The Irish see primary forms of this offense every season. Remember, they play Navy annually, and frequent opponents Army and Air Force typically run options attacks.

The Irish beat Navy last year. At 49-39, it was not comfortable, however, and the Midshipmen ran up 454 yards of total offense, rushing for 336.

After the game, Notre Dame head coach Brian Kelly said, “I challenge anyone to put these guys on their schedule. Anybody that thinks Navy is an easy to play . . . it’s very difficult.”

Johnson is the offensive patriarch, and as Tulane coach Curtis Johnson said last Saturday, Paul is particularly adept at tweaking blocking schemes and reads on the fly.

“Coach Johnson has the answers to that offense,” the Tulane coach said. “His adjustments . . . we’ll do one thing, and he’ll do something else. He’s magnificent at it. He has a great mind of it. He knows it hand and foot, he has good players to run it, and Thomas is something else [running the offense].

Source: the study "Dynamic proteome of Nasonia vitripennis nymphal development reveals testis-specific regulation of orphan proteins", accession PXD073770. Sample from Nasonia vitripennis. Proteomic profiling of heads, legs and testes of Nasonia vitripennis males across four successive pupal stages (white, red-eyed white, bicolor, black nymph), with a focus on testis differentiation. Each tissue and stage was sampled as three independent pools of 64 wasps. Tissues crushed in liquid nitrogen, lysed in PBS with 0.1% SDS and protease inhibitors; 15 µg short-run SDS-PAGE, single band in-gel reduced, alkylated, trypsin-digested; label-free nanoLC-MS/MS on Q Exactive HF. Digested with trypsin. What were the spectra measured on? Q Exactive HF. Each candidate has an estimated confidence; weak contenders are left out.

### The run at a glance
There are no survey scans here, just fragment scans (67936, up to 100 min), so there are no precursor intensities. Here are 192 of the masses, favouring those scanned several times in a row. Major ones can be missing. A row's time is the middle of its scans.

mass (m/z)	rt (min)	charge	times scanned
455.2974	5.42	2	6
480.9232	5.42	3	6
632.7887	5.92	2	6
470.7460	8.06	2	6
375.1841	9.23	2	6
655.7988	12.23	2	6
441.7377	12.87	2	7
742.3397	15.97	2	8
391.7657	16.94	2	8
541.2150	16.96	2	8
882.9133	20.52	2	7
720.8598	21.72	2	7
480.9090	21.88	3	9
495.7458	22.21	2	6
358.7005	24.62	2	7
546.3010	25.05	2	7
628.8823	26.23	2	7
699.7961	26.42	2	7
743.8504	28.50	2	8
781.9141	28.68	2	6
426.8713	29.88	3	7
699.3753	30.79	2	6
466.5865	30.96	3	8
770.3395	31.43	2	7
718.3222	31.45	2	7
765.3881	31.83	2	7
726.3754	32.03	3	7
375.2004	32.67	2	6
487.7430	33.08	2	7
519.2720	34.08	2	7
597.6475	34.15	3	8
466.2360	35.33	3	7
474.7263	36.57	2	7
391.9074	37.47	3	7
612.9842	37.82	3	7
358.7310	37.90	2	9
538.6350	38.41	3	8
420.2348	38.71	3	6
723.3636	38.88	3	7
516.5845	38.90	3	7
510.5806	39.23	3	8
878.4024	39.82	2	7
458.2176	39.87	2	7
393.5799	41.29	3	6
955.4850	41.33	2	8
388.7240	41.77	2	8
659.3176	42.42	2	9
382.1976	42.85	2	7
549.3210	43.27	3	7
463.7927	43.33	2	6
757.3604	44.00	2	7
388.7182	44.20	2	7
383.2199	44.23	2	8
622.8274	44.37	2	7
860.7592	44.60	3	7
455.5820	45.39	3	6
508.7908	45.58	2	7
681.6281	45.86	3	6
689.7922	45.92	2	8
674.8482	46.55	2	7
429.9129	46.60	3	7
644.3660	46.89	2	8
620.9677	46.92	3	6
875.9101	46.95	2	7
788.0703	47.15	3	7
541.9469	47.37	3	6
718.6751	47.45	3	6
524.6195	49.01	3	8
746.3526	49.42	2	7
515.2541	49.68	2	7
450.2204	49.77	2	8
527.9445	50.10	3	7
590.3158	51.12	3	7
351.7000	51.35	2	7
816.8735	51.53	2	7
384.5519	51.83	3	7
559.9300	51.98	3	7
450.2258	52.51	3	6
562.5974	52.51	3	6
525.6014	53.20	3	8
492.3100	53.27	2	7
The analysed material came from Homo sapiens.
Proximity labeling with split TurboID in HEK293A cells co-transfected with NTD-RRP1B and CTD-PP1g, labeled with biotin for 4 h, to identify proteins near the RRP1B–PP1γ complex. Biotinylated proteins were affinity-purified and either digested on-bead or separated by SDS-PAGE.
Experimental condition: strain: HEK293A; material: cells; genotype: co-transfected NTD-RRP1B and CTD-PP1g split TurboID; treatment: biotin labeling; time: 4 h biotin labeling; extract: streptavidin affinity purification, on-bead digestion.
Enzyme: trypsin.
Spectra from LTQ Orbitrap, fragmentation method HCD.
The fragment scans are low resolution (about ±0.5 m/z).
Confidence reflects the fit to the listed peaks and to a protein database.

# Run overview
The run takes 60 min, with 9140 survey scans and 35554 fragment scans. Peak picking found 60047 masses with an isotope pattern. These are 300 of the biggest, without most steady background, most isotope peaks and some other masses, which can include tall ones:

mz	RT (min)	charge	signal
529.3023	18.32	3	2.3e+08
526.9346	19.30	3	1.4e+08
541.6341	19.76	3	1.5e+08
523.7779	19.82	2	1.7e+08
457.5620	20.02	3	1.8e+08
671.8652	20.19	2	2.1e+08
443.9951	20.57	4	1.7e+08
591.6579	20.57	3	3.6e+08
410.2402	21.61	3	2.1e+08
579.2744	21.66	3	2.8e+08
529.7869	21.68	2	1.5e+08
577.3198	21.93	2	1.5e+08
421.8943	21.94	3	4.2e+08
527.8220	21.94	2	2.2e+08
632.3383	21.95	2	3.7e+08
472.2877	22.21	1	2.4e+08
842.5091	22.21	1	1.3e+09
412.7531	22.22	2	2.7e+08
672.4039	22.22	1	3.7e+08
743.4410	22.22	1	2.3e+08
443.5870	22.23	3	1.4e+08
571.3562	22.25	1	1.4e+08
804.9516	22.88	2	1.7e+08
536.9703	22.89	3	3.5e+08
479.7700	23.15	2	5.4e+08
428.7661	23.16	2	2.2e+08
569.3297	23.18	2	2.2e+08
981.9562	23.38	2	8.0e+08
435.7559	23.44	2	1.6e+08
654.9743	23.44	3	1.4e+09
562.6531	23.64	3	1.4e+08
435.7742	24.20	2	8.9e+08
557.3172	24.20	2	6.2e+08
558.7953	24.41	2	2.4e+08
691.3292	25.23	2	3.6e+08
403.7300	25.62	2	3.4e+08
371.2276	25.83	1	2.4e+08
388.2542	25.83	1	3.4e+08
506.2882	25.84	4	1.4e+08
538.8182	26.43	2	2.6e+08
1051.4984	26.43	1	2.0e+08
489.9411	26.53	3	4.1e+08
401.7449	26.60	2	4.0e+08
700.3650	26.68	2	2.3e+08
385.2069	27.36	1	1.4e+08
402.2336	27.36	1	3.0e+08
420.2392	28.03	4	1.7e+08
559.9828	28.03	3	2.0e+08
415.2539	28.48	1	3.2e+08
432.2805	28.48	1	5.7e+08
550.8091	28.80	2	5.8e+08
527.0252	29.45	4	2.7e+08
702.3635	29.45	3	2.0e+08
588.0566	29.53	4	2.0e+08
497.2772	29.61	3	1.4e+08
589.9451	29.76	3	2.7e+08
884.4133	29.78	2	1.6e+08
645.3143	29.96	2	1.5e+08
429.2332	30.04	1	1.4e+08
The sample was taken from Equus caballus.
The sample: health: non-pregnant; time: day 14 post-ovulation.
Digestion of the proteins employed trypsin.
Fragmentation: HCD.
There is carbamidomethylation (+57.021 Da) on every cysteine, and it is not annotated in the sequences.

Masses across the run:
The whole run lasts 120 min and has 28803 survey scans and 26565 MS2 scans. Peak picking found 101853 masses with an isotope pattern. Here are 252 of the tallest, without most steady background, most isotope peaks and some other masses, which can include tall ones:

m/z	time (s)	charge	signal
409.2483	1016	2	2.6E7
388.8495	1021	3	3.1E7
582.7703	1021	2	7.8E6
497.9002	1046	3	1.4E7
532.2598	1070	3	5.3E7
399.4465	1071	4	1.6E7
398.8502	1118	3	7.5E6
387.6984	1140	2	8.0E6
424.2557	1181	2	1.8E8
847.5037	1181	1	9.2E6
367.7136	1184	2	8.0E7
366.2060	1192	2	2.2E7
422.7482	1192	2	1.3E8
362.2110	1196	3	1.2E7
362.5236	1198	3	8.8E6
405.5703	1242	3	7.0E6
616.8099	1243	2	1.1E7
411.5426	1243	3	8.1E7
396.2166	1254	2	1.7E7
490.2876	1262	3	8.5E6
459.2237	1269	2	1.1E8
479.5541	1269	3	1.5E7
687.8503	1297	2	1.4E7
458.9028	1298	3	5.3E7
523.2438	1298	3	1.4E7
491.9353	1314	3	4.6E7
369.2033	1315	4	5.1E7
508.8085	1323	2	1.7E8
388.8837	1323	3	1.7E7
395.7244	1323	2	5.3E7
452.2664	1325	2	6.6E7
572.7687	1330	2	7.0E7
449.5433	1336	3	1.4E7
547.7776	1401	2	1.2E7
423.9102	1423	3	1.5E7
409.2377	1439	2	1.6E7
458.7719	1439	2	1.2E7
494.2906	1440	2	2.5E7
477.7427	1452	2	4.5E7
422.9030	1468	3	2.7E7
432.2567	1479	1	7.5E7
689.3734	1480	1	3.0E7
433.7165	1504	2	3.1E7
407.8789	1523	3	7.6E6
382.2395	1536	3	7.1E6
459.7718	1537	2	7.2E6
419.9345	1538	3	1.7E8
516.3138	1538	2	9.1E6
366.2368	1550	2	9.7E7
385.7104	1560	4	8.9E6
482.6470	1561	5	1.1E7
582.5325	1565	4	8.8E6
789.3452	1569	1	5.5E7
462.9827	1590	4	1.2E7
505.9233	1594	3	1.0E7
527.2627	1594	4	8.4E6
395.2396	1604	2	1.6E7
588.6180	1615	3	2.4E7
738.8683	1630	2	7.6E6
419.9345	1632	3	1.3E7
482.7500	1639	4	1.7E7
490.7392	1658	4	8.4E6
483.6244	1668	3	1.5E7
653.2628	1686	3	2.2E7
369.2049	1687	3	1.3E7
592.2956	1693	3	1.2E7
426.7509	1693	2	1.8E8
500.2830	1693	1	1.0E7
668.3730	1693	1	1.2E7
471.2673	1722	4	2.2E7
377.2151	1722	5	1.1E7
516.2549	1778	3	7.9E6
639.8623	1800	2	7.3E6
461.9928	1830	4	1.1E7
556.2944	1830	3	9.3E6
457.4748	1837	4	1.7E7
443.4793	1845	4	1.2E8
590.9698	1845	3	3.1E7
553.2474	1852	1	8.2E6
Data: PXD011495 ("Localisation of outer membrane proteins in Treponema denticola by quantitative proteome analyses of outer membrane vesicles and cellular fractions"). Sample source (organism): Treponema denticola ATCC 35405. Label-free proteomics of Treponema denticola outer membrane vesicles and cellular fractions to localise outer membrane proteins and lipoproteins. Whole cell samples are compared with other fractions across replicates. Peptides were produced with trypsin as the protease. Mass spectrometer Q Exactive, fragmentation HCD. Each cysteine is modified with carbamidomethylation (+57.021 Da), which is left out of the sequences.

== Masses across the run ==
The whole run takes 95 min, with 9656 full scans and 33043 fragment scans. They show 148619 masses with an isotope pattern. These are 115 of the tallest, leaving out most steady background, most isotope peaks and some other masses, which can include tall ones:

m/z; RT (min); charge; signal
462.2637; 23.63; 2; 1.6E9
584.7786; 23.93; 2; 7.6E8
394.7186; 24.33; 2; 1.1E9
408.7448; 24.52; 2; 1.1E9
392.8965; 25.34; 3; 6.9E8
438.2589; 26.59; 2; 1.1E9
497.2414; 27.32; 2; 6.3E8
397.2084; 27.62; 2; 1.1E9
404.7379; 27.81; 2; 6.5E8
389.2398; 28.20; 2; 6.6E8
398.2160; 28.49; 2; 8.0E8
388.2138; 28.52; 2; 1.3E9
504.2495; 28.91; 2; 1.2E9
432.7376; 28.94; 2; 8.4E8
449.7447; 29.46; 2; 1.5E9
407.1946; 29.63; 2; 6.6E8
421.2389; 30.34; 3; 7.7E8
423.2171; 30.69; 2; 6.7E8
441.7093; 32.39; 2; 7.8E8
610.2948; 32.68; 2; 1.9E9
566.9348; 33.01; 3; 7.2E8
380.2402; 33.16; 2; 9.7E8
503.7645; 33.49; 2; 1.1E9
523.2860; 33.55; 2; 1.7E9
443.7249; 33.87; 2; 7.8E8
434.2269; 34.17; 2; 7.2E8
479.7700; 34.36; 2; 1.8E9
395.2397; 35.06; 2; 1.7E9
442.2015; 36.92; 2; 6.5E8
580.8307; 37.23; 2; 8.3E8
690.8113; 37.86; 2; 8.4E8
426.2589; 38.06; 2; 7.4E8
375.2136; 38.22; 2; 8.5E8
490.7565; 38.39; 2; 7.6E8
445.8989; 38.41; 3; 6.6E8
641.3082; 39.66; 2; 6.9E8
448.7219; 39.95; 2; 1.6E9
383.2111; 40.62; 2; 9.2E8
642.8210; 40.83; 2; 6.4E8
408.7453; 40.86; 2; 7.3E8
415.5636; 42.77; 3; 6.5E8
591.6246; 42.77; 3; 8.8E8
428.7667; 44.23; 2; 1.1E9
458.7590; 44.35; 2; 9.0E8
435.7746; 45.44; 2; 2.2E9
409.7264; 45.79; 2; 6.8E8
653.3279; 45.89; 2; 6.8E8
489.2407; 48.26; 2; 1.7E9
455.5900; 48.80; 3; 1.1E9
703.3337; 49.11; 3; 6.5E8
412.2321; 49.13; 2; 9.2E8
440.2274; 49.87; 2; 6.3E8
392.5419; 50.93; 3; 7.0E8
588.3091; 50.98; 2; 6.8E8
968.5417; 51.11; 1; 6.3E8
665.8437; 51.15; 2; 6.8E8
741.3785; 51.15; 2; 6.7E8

“You can see some of [the adjustment], but he’s so good at it and trying to adjust with these kids [is difficult]. He does a phenomenal job [making adjustments and calling plays].”

Johnson probably won’t let 13 players carry the ball at least once while rushing 56 times for 439 yards and passing for 132 more, as against the Green Wave.

Tech’s head coach seems no more concerned with his pending mental match, though, than he is about getting the Jackets’ minds right.

“Certainly, it’s a huge step up in competition,” Johnson said. “We’re looking forward to the challenge. We’ll have 30 or 40 guys who haven’t traveled before so it will be interesting to see how they react. It’s as much about us as about who we play. We’ve got to be dialed in. It ought to be fun. You ought to embrace it.

“We’ve got to do what we do; we’re not going to change. The first time I saw the place, I thought, ‘Wow, this is Notre Dame.’ The people are friendly, they’ve got a lot of history, a lot of tradition, but you’ve still got to line up and play. You can’t get all caught up in all that. If you do, you won’t play very well.”